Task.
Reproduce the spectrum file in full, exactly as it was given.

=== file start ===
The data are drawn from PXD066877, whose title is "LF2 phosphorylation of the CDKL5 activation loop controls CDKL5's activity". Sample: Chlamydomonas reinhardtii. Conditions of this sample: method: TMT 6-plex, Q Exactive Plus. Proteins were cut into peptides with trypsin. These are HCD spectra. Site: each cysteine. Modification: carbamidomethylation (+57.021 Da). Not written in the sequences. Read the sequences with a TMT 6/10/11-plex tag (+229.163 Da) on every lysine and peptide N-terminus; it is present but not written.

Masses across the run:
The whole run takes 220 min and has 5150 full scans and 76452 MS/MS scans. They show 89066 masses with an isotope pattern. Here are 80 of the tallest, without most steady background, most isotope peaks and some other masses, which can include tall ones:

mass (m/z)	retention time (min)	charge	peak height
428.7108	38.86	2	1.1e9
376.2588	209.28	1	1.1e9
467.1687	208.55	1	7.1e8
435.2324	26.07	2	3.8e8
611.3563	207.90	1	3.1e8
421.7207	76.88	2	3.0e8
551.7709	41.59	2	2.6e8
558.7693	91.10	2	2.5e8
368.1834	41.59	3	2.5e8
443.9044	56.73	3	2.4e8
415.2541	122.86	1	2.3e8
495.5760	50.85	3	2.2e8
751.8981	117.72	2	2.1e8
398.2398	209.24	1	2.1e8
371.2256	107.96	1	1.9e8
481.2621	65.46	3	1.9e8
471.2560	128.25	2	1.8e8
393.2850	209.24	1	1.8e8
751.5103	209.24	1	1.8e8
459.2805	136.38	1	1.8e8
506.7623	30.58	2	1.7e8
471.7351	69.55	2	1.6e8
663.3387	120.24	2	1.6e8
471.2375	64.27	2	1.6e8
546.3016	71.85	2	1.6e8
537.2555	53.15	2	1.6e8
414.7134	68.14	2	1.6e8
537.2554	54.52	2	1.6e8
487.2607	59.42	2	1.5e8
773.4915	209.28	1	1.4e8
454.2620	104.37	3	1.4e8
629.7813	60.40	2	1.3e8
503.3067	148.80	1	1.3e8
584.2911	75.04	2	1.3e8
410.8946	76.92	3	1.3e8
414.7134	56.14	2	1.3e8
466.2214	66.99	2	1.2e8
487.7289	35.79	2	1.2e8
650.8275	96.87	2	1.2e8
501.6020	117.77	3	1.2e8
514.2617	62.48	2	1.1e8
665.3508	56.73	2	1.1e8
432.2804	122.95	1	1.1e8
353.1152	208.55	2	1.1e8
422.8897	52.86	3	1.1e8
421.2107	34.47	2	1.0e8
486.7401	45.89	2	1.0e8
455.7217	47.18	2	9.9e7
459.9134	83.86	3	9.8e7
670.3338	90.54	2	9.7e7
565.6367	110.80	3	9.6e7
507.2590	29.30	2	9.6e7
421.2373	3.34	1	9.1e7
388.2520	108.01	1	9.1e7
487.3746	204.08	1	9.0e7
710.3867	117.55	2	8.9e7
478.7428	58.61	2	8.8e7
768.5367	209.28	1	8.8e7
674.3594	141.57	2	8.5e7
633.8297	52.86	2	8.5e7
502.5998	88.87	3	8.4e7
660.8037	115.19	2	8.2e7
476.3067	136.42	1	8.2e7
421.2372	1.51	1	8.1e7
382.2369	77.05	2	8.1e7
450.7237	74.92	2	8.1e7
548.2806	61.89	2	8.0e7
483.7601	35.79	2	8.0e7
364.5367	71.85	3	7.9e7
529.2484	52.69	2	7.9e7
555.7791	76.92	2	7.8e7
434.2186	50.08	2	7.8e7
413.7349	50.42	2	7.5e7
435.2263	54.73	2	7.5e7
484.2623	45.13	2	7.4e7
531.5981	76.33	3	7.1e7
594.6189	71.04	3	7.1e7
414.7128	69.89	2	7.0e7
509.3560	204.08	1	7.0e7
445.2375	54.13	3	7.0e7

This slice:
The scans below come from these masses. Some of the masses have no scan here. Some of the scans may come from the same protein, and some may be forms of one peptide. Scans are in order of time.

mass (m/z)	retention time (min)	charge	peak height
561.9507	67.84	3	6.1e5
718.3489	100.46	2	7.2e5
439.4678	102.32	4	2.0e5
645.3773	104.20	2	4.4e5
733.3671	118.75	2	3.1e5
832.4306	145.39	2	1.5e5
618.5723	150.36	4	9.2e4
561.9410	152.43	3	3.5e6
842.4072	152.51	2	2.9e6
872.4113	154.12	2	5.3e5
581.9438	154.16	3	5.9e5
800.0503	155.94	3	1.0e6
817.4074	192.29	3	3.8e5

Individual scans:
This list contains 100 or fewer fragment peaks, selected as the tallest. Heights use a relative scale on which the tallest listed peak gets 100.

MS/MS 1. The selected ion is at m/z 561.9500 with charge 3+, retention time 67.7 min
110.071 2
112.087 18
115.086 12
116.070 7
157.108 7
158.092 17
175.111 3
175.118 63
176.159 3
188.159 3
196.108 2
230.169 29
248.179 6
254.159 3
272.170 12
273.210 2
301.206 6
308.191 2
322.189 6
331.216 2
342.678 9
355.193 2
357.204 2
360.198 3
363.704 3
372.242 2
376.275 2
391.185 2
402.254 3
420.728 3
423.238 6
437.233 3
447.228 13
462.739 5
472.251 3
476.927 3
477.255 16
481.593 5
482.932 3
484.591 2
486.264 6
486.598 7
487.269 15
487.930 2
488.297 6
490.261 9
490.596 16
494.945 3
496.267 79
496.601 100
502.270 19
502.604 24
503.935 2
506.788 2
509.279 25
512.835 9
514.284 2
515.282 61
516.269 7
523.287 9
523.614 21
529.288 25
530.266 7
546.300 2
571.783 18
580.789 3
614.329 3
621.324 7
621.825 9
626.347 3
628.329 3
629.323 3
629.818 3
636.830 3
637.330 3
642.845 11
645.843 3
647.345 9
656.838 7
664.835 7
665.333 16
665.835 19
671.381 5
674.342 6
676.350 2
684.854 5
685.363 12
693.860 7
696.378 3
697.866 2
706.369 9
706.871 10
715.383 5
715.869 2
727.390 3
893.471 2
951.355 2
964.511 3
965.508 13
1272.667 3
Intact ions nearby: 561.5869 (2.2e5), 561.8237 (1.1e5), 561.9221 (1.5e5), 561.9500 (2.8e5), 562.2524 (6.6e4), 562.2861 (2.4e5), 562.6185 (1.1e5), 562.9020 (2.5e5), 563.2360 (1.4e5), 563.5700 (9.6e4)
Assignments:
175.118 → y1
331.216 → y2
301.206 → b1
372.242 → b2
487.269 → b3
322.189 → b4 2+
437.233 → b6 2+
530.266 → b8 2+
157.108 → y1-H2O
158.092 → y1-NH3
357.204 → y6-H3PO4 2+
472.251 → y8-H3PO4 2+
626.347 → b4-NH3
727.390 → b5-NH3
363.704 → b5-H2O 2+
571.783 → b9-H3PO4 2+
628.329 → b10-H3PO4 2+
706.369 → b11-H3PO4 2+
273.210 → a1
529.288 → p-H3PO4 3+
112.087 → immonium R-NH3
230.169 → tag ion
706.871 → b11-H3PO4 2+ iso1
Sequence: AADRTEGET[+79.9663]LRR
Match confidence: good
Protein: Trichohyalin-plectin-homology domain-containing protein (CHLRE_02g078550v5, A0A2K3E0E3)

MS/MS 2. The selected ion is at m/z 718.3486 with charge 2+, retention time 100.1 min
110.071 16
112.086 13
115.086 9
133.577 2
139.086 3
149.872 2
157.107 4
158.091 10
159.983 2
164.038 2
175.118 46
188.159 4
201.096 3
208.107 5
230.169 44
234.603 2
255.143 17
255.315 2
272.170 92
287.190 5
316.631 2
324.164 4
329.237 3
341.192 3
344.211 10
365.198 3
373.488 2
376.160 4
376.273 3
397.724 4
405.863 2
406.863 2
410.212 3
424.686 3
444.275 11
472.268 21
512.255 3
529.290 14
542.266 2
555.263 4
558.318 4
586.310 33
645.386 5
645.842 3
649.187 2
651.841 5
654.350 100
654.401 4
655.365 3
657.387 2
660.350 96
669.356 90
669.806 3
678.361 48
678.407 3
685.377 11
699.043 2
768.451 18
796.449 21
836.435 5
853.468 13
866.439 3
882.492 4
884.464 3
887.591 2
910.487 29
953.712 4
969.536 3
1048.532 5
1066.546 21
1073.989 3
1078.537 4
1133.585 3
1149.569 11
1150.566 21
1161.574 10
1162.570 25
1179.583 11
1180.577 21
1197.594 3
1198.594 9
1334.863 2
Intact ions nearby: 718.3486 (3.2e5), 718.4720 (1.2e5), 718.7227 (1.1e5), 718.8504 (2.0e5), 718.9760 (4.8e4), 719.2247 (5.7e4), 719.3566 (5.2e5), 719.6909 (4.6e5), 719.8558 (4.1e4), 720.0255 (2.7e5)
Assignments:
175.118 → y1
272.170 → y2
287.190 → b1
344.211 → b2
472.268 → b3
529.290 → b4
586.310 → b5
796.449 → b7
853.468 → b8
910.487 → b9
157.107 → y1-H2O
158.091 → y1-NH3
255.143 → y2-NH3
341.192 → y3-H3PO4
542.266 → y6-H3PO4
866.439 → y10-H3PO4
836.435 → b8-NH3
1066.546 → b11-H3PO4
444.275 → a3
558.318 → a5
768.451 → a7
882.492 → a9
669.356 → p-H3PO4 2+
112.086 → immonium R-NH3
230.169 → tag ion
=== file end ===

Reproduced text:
The data are drawn from PXD066877, whose title is "LF2 phosphorylation of the CDKL5 activation loop controls CDKL5's activity". Sample: Chlamydomonas reinhardtii. Conditions of this sample: method: TMT 6-plex, Q Exactive Plus. Proteins were cut into peptides with trypsin. These are HCD spectra. Site: each cysteine. Modification: carbamidomethylation (+57.021 Da). Not written in the sequences. Read the sequences with a TMT 6/10/11-plex tag (+229.163 Da) on every lysine and peptide N-terminus; it is present but not written.

Masses across the run:
The whole run takes 220 min and has 5150 full scans and 76452 MS/MS scans. They show 89066 masses with an isotope pattern. Here are 80 of the tallest, without most steady background, most isotope peaks and some other masses, which can include tall ones:

mass (m/z)	retention time (min)	charge	peak height
428.7108	38.86	2	1.1e9
376.2588	209.28	1	1.1e9
467.1687	208.55	1	7.1e8
435.2324	26.07	2	3.8e8
611.3563	207.90	1	3.1e8
421.7207	76.88	2	3.0e8
551.7709	41.59	2	2.6e8
558.7693	91.10	2	2.5e8
368.1834	41.59	3	2.5e8
443.9044	56.73	3	2.4e8
415.2541	122.86	1	2.3e8
495.5760	50.85	3	2.2e8
751.8981	117.72	2	2.1e8
398.2398	209.24	1	2.1e8
371.2256	107.96	1	1.9e8
481.2621	65.46	3	1.9e8
471.2560	128.25	2	1.8e8
393.2850	209.24	1	1.8e8
751.5103	209.24	1	1.8e8
459.2805	136.38	1	1.8e8
506.7623	30.58	2	1.7e8
471.7351	69.55	2	1.6e8
663.3387	120.24	2	1.6e8
471.2375	64.27	2	1.6e8
546.3016	71.85	2	1.6e8
537.2555	53.15	2	1.6e8
414.7134	68.14	2	1.6e8
537.2554	54.52	2	1.6e8
487.2607	59.42	2	1.5e8
773.4915	209.28	1	1.4e8
454.2620	104.37	3	1.4e8
629.7813	60.40	2	1.3e8
503.3067	148.80	1	1.3e8
584.2911	75.04	2	1.3e8
410.8946	76.92	3	1.3e8
414.7134	56.14	2	1.3e8
466.2214	66.99	2	1.2e8
487.7289	35.79	2	1.2e8
650.8275	96.87	2	1.2e8
501.6020	117.77	3	1.2e8
514.2617	62.48	2	1.1e8
665.3508	56.73	2	1.1e8
432.2804	122.95	1	1.1e8
353.1152	208.55	2	1.1e8
422.8897	52.86	3	1.1e8
421.2107	34.47	2	1.0e8
486.7401	45.89	2	1.0e8
455.7217	47.18	2	9.9e7
459.9134	83.86	3	9.8e7
670.3338	90.54	2	9.7e7
565.6367	110.80	3	9.6e7
507.2590	29.30	2	9.6e7
421.2373	3.34	1	9.1e7
388.2520	108.01	1	9.1e7
487.3746	204.08	1	9.0e7
710.3867	117.55	2	8.9e7
478.7428	58.61	2	8.8e7
768.5367	209.28	1	8.8e7
674.3594	141.57	2	8.5e7
633.8297	52.86	2	8.5e7
502.5998	88.87	3	8.4e7
660.8037	115.19	2	8.2e7
476.3067	136.42	1	8.2e7
421.2372	1.51	1	8.1e7
382.2369	77.05	2	8.1e7
450.7237	74.92	2	8.1e7
548.2806	61.89	2	8.0e7
483.7601	35.79	2	8.0e7
364.5367	71.85	3	7.9e7
529.2484	52.69	2	7.9e7
555.7791	76.92	2	7.8e7
434.2186	50.08	2	7.8e7
413.7349	50.42	2	7.5e7
435.2263	54.73	2	7.5e7
484.2623	45.13	2	7.4e7
531.5981	76.33	3	7.1e7
594.6189	71.04	3	7.1e7
414.7128	69.89	2	7.0e7
509.3560	204.08	1	7.0e7
445.2375	54.13	3	7.0e7

This slice:
The scans below come from these masses. Some of the masses have no scan here. Some of the scans may come from the same protein, and some may be forms of one peptide. Scans are in order of time.

mass (m/z)	retention time (min)	charge	peak height
561.9507	67.84	3	6.1e5
718.3489	100.46	2	7.2e5
439.4678	102.32	4	2.0e5
645.3773	104.20	2	4.4e5
733.3671	118.75	2	3.1e5
832.4306	145.39	2	1.5e5
618.5723	150.36	4	9.2e4
561.9410	152.43	3	3.5e6
842.4072	152.51	2	2.9e6
872.4113	154.12	2	5.3e5
581.9438	154.16	3	5.9e5
800.0503	155.94	3	1.0e6
817.4074	192.29	3	3.8e5

Individual scans:
This list contains 100 or fewer fragment peaks, selected as the tallest. Heights use a relative scale on which the tallest listed peak gets 100.

MS/MS 1. The selected ion is at m/z 561.9500 with charge 3+, retention time 67.7 min
110.071 2
112.087 18
115.086 12
116.070 7
157.108 7
158.092 17
175.111 3
175.118 63
176.159 3
188.159 3
196.108 2
230.169 29
248.179 6
254.159 3
272.170 12
273.210 2
301.206 6
308.191 2
322.189 6
331.216 2
342.678 9
355.193 2
357.204 2
360.198 3
363.704 3
372.242 2
376.275 2
391.185 2
402.254 3
420.728 3
423.238 6
437.233 3
447.228 13
462.739 5
472.251 3
476.927 3
477.255 16
481.593 5
482.932 3
484.591 2
486.264 6
486.598 7
487.269 15
487.930 2
488.297 6
490.261 9
490.596 16
494.945 3
496.267 79
496.601 100
502.270 19
502.604 24
503.935 2
506.788 2
509.279 25
512.835 9
514.284 2
515.282 61
516.269 7
523.287 9
523.614 21
529.288 25
530.266 7
546.300 2
571.783 18
580.789 3
614.329 3
621.324 7
621.825 9
626.347 3
628.329 3
629.323 3
629.818 3
636.830 3
637.330 3
642.845 11
645.843 3
647.345 9
656.838 7
664.835 7
665.333 16
665.835 19
671.381 5
674.342 6
676.350 2
684.854 5
685.363 12
693.860 7
696.378 3
697.866 2
706.369 9
706.871 10
715.383 5
715.869 2
727.390 3
893.471 2
951.355 2
964.511 3
965.508 13
1272.667 3
Intact ions nearby: 561.5869 (2.2e5), 561.8237 (1.1e5), 561.9221 (1.5e5), 561.9500 (2.8e5), 562.2524 (6.6e4), 562.2861 (2.4e5), 562.6185 (1.1e5), 562.9020 (2.5e5), 563.2360 (1.4e5), 563.5700 (9.6e4)
Assignments:
175.118 → y1
331.216 → y2
301.206 → b1
372.242 → b2
487.269 → b3
322.189 → b4 2+
437.233 → b6 2+
530.266 → b8 2+
157.108 → y1-H2O
158.092 → y1-NH3
357.204 → y6-H3PO4 2+
472.251 → y8-H3PO4 2+
626.347 → b4-NH3
727.390 → b5-NH3
363.704 → b5-H2O 2+
571.783 → b9-H3PO4 2+
628.329 → b10-H3PO4 2+
706.369 → b11-H3PO4 2+
273.210 → a1
529.288 → p-H3PO4 3+
112.087 → immonium R-NH3
230.169 → tag ion
706.871 → b11-H3PO4 2+ iso1
Sequence: AADRTEGET[+79.9663]LRR
Match confidence: good
Protein: Trichohyalin-plectin-homology domain-containing protein (CHLRE_02g078550v5, A0A2K3E0E3)

MS/MS 2. The selected ion is at m/z 718.3486 with charge 2+, retention time 100.1 min
110.071 16
112.086 13
115.086 9
133.577 2
139.086 3
149.872 2
157.107 4
158.091 10
159.983 2
164.038 2
175.118 46
188.159 4
201.096 3
208.107 5
230.169 44
234.603 2
255.143 17
255.315 2
272.170 92
287.190 5
316.631 2
324.164 4
329.237 3
341.192 3
344.211 10
365.198 3
373.488 2
376.160 4
376.273 3
397.724 4
405.863 2
406.863 2
410.212 3
424.686 3
444.275 11
472.268 21
512.255 3
529.290 14
542.266 2
555.263 4
558.318 4
586.310 33
645.386 5
645.842 3
649.187 2
651.841 5
654.350 100
654.401 4
655.365 3
657.387 2
660.350 96
669.356 90
669.806 3
678.361 48
678.407 3
685.377 11
699.043 2
768.451 18
796.449 21
836.435 5
853.468 13
866.439 3
882.492 4
884.464 3
887.591 2
910.487 29
953.712 4
969.536 3
1048.532 5
1066.546 21
1073.989 3
1078.537 4
1133.585 3
1149.569 11
1150.566 21
1161.574 10
1162.570 25
1179.583 11
1180.577 21
1197.594 3
1198.594 9
1334.863 2
Intact ions nearby: 718.3486 (3.2e5), 718.4720 (1.2e5), 718.7227 (1.1e5), 718.8504 (2.0e5), 718.9760 (4.8e4), 719.2247 (5.7e4), 719.3566 (5.2e5), 719.6909 (4.6e5), 719.8558 (4.1e4), 720.0255 (2.7e5)
Assignments:
175.118 → y1
272.170 → y2
287.190 → b1
344.211 → b2
472.268 → b3
529.290 → b4
586.310 → b5
796.449 → b7
853.468 → b8
910.487 → b9
157.107 → y1-H2O
158.091 → y1-NH3
255.143 → y2-NH3
341.192 → y3-H3PO4
542.266 → y6-H3PO4
866.439 → y10-H3PO4
836.435 → b8-NH3
1066.546 → b11-H3PO4
444.275 → a3
558.318 → a5
768.451 → a7
882.492 → a9
669.356 → p-H3PO4 2+
112.086 → immonium R-NH3
230.169 → tag ion